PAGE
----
Methodology/principal findings: Although the relationship between signalling and adhesion has been extensively studied, few in vivo data exist concerning how the "transcriptional" and "adhesive" pools of Armadillo are regulated to orchestrate development. We have therefore addressed how the subcellular distribution of Armadillo and its association with E-Cadherin change in larval wing imaginal discs, under wild type conditions and upon signalling. Using confocal microscopy, we show that Armadillo and E-Cadherin are spatio-temporally regulated during development, and that a punctate species becomes concentrated in a subapical compartment in response to Wingless. In order to further dissect this phenomenon, we overexpressed Armadillo mutants exhibiting different levels of activity and stability, but retaining E-Cadherin binding. Arm(S10) displaces endogenous Armadillo from the AJ and the basolateral membrane, while leaving E-Cadherin relatively undisturbed. Surprisingly, DeltaNArm(1-155) caused displacement of both Armadillo and E-Cadherin, results supported by our novel method of quantification. However, only membrane-targeted Myr-DeltaNArm(1-155) produced comparable nuclear accumulation of Armadillo and signalling to Arm(S10). These experiments also highlighted a row of cells at the A/P boundary depleted of E-Cadherin at the AJ, but containing actin.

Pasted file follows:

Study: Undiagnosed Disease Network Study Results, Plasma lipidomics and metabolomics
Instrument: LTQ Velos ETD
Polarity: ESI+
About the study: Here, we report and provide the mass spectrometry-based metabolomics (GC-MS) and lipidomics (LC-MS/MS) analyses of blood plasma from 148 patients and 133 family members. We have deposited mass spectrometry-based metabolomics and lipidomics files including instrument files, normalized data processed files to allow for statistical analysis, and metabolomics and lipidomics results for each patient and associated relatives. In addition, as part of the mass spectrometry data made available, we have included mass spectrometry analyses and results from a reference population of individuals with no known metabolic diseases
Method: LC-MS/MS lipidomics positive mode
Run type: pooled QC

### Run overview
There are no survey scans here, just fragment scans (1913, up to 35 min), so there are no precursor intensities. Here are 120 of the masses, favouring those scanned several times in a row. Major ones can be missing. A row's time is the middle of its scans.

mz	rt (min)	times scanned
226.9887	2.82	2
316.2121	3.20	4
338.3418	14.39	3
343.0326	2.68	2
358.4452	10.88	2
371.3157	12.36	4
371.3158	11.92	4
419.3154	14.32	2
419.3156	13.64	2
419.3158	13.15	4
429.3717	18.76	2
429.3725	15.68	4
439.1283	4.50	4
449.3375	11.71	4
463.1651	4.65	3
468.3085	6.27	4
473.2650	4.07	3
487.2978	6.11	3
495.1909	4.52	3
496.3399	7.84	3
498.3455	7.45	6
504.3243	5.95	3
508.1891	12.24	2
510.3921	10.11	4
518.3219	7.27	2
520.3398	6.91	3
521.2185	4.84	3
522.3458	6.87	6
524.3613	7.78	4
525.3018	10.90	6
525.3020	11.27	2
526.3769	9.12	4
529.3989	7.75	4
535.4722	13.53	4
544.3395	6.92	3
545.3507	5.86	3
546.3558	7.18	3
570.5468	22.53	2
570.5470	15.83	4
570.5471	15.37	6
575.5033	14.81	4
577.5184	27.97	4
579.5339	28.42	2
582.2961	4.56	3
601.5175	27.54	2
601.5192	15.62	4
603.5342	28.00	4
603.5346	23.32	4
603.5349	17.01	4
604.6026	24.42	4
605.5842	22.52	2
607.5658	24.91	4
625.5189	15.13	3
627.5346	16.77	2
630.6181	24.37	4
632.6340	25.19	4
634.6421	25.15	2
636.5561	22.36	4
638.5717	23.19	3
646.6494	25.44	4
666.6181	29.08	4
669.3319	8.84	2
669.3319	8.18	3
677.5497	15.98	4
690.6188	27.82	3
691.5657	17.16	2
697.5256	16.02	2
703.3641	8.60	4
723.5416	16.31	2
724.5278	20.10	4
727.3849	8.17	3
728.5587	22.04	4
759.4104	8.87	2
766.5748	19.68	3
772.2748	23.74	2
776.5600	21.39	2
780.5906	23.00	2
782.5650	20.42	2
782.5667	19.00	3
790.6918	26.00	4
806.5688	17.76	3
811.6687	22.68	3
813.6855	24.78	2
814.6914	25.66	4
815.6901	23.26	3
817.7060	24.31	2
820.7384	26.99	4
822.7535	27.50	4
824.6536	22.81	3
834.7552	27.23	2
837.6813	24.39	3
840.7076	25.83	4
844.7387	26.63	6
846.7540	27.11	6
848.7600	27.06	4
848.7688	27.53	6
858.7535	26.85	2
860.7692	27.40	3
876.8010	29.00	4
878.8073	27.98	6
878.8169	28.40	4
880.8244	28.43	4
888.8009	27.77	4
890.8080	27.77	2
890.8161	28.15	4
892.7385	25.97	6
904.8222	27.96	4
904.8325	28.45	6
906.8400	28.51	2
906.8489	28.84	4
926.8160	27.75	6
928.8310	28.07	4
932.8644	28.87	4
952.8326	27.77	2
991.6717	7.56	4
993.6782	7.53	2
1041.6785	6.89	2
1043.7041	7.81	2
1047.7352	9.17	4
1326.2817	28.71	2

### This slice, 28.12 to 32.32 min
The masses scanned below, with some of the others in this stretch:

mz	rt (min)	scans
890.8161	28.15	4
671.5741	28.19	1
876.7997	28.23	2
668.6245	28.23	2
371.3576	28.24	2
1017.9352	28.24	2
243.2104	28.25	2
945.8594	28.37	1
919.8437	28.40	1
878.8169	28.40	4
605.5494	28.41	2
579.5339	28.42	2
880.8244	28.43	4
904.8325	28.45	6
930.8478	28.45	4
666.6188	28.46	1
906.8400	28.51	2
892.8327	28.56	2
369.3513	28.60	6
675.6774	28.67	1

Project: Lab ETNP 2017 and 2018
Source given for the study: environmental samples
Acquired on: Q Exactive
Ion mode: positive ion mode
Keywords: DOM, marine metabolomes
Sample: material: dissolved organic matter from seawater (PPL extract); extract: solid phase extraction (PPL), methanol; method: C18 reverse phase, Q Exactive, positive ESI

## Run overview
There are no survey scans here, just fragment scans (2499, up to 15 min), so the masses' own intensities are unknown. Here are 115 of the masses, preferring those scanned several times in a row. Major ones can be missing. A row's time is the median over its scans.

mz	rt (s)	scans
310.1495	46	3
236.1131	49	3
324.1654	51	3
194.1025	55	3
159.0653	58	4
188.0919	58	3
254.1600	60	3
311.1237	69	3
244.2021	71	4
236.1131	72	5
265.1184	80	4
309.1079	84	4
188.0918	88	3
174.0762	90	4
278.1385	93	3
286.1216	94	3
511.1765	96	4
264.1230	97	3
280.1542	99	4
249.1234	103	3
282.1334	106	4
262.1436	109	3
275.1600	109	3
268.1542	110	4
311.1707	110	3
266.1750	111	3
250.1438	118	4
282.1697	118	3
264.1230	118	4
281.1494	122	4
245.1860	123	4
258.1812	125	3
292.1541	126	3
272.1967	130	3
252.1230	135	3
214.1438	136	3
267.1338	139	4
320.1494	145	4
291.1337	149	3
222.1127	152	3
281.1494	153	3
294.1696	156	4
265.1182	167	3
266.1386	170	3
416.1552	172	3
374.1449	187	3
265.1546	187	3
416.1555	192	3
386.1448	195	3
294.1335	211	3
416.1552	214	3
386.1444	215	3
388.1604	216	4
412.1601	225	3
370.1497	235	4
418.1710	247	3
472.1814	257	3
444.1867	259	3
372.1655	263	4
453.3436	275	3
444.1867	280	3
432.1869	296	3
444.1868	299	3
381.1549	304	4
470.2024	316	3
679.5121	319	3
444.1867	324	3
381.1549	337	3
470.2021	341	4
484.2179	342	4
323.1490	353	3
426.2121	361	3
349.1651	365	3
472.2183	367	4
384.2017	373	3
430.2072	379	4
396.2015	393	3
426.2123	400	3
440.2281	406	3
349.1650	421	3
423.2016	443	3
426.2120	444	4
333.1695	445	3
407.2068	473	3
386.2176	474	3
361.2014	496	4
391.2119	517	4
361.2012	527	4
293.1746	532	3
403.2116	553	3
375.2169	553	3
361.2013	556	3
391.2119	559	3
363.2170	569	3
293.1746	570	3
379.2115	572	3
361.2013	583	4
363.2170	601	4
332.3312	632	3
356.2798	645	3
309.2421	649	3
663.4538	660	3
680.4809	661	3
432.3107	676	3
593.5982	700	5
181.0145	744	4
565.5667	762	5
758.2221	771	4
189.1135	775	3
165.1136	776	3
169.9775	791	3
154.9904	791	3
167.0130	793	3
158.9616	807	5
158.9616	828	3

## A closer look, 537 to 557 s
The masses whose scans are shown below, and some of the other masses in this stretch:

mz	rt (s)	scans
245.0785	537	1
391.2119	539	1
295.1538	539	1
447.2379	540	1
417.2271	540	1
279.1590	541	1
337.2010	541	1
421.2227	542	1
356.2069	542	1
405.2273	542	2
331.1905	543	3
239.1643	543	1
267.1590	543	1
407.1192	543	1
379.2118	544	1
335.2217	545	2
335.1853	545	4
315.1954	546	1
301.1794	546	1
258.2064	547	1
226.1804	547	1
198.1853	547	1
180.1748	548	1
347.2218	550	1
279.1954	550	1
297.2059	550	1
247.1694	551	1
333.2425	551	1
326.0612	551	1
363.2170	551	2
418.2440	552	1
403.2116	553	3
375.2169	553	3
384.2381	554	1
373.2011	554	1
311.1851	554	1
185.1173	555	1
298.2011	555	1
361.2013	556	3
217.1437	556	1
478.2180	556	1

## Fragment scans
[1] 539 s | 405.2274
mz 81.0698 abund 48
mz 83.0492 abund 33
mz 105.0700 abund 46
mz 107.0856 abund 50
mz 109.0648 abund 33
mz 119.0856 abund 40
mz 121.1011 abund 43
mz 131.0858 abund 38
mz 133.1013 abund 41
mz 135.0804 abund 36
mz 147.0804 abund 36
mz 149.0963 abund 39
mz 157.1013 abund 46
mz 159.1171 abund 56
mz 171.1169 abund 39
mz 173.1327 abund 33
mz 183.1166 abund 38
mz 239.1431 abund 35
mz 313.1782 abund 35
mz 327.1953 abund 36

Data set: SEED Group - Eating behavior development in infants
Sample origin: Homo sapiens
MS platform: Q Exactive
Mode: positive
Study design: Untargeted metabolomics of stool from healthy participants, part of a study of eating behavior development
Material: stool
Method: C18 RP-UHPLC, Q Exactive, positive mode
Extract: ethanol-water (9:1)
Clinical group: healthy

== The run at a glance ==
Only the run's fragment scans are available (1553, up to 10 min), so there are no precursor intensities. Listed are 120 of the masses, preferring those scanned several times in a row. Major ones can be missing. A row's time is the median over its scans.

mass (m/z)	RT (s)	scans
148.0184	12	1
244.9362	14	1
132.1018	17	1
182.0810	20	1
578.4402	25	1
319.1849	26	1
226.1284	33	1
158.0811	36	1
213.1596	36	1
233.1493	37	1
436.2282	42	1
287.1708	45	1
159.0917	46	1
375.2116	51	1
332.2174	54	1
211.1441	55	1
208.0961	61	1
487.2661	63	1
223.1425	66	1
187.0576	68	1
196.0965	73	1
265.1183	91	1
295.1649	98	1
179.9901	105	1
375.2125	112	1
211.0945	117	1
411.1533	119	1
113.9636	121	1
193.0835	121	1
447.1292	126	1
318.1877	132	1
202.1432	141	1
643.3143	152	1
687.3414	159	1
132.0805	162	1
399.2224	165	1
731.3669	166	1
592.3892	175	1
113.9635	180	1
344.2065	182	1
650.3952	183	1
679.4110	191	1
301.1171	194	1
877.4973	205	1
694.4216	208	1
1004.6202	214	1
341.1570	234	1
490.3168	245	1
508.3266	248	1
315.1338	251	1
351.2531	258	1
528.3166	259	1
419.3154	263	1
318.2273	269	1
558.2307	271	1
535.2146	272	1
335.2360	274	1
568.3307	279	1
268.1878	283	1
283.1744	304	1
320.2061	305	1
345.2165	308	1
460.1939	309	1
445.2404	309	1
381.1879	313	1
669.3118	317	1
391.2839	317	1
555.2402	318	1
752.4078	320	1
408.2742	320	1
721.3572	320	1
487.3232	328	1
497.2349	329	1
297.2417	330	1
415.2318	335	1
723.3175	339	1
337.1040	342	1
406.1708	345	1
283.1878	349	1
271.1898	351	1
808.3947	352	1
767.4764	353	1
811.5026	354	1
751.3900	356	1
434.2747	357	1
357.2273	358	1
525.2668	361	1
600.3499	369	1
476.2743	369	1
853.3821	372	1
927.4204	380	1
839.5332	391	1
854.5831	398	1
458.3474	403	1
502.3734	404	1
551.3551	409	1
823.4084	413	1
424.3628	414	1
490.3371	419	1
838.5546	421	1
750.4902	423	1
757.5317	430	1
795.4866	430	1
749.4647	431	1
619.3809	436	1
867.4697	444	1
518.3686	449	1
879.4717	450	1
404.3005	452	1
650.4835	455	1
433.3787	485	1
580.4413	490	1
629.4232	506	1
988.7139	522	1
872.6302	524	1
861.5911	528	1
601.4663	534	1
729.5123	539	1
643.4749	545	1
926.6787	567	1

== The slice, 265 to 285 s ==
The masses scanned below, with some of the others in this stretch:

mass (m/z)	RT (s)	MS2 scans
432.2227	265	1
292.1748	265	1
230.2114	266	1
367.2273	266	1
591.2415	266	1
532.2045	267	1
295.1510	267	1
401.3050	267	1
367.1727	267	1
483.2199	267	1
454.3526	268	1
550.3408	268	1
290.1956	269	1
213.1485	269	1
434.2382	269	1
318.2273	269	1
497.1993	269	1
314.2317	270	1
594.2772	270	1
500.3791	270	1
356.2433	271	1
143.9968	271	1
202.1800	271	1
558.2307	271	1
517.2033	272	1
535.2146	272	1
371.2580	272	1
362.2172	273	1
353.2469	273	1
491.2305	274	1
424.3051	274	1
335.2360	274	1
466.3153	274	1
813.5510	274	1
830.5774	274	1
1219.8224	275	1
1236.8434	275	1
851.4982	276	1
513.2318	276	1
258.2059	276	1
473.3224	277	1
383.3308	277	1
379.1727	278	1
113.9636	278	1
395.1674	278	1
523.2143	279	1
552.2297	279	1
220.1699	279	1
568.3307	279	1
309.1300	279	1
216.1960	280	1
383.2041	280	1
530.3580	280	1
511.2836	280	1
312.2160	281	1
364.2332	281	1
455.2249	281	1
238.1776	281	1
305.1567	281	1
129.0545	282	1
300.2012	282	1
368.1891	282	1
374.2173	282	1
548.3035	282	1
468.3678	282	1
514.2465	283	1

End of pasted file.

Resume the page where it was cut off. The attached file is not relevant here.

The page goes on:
Conclusions/significance: Taken together, our results provide in vivo evidence for a complex non-linear relationship between Armadillo levels, subcellular distribution and Wingless signalling. Moreover, this study highlights the importance of Armadillo in regulating the subcellular distribution of E-Cadherin.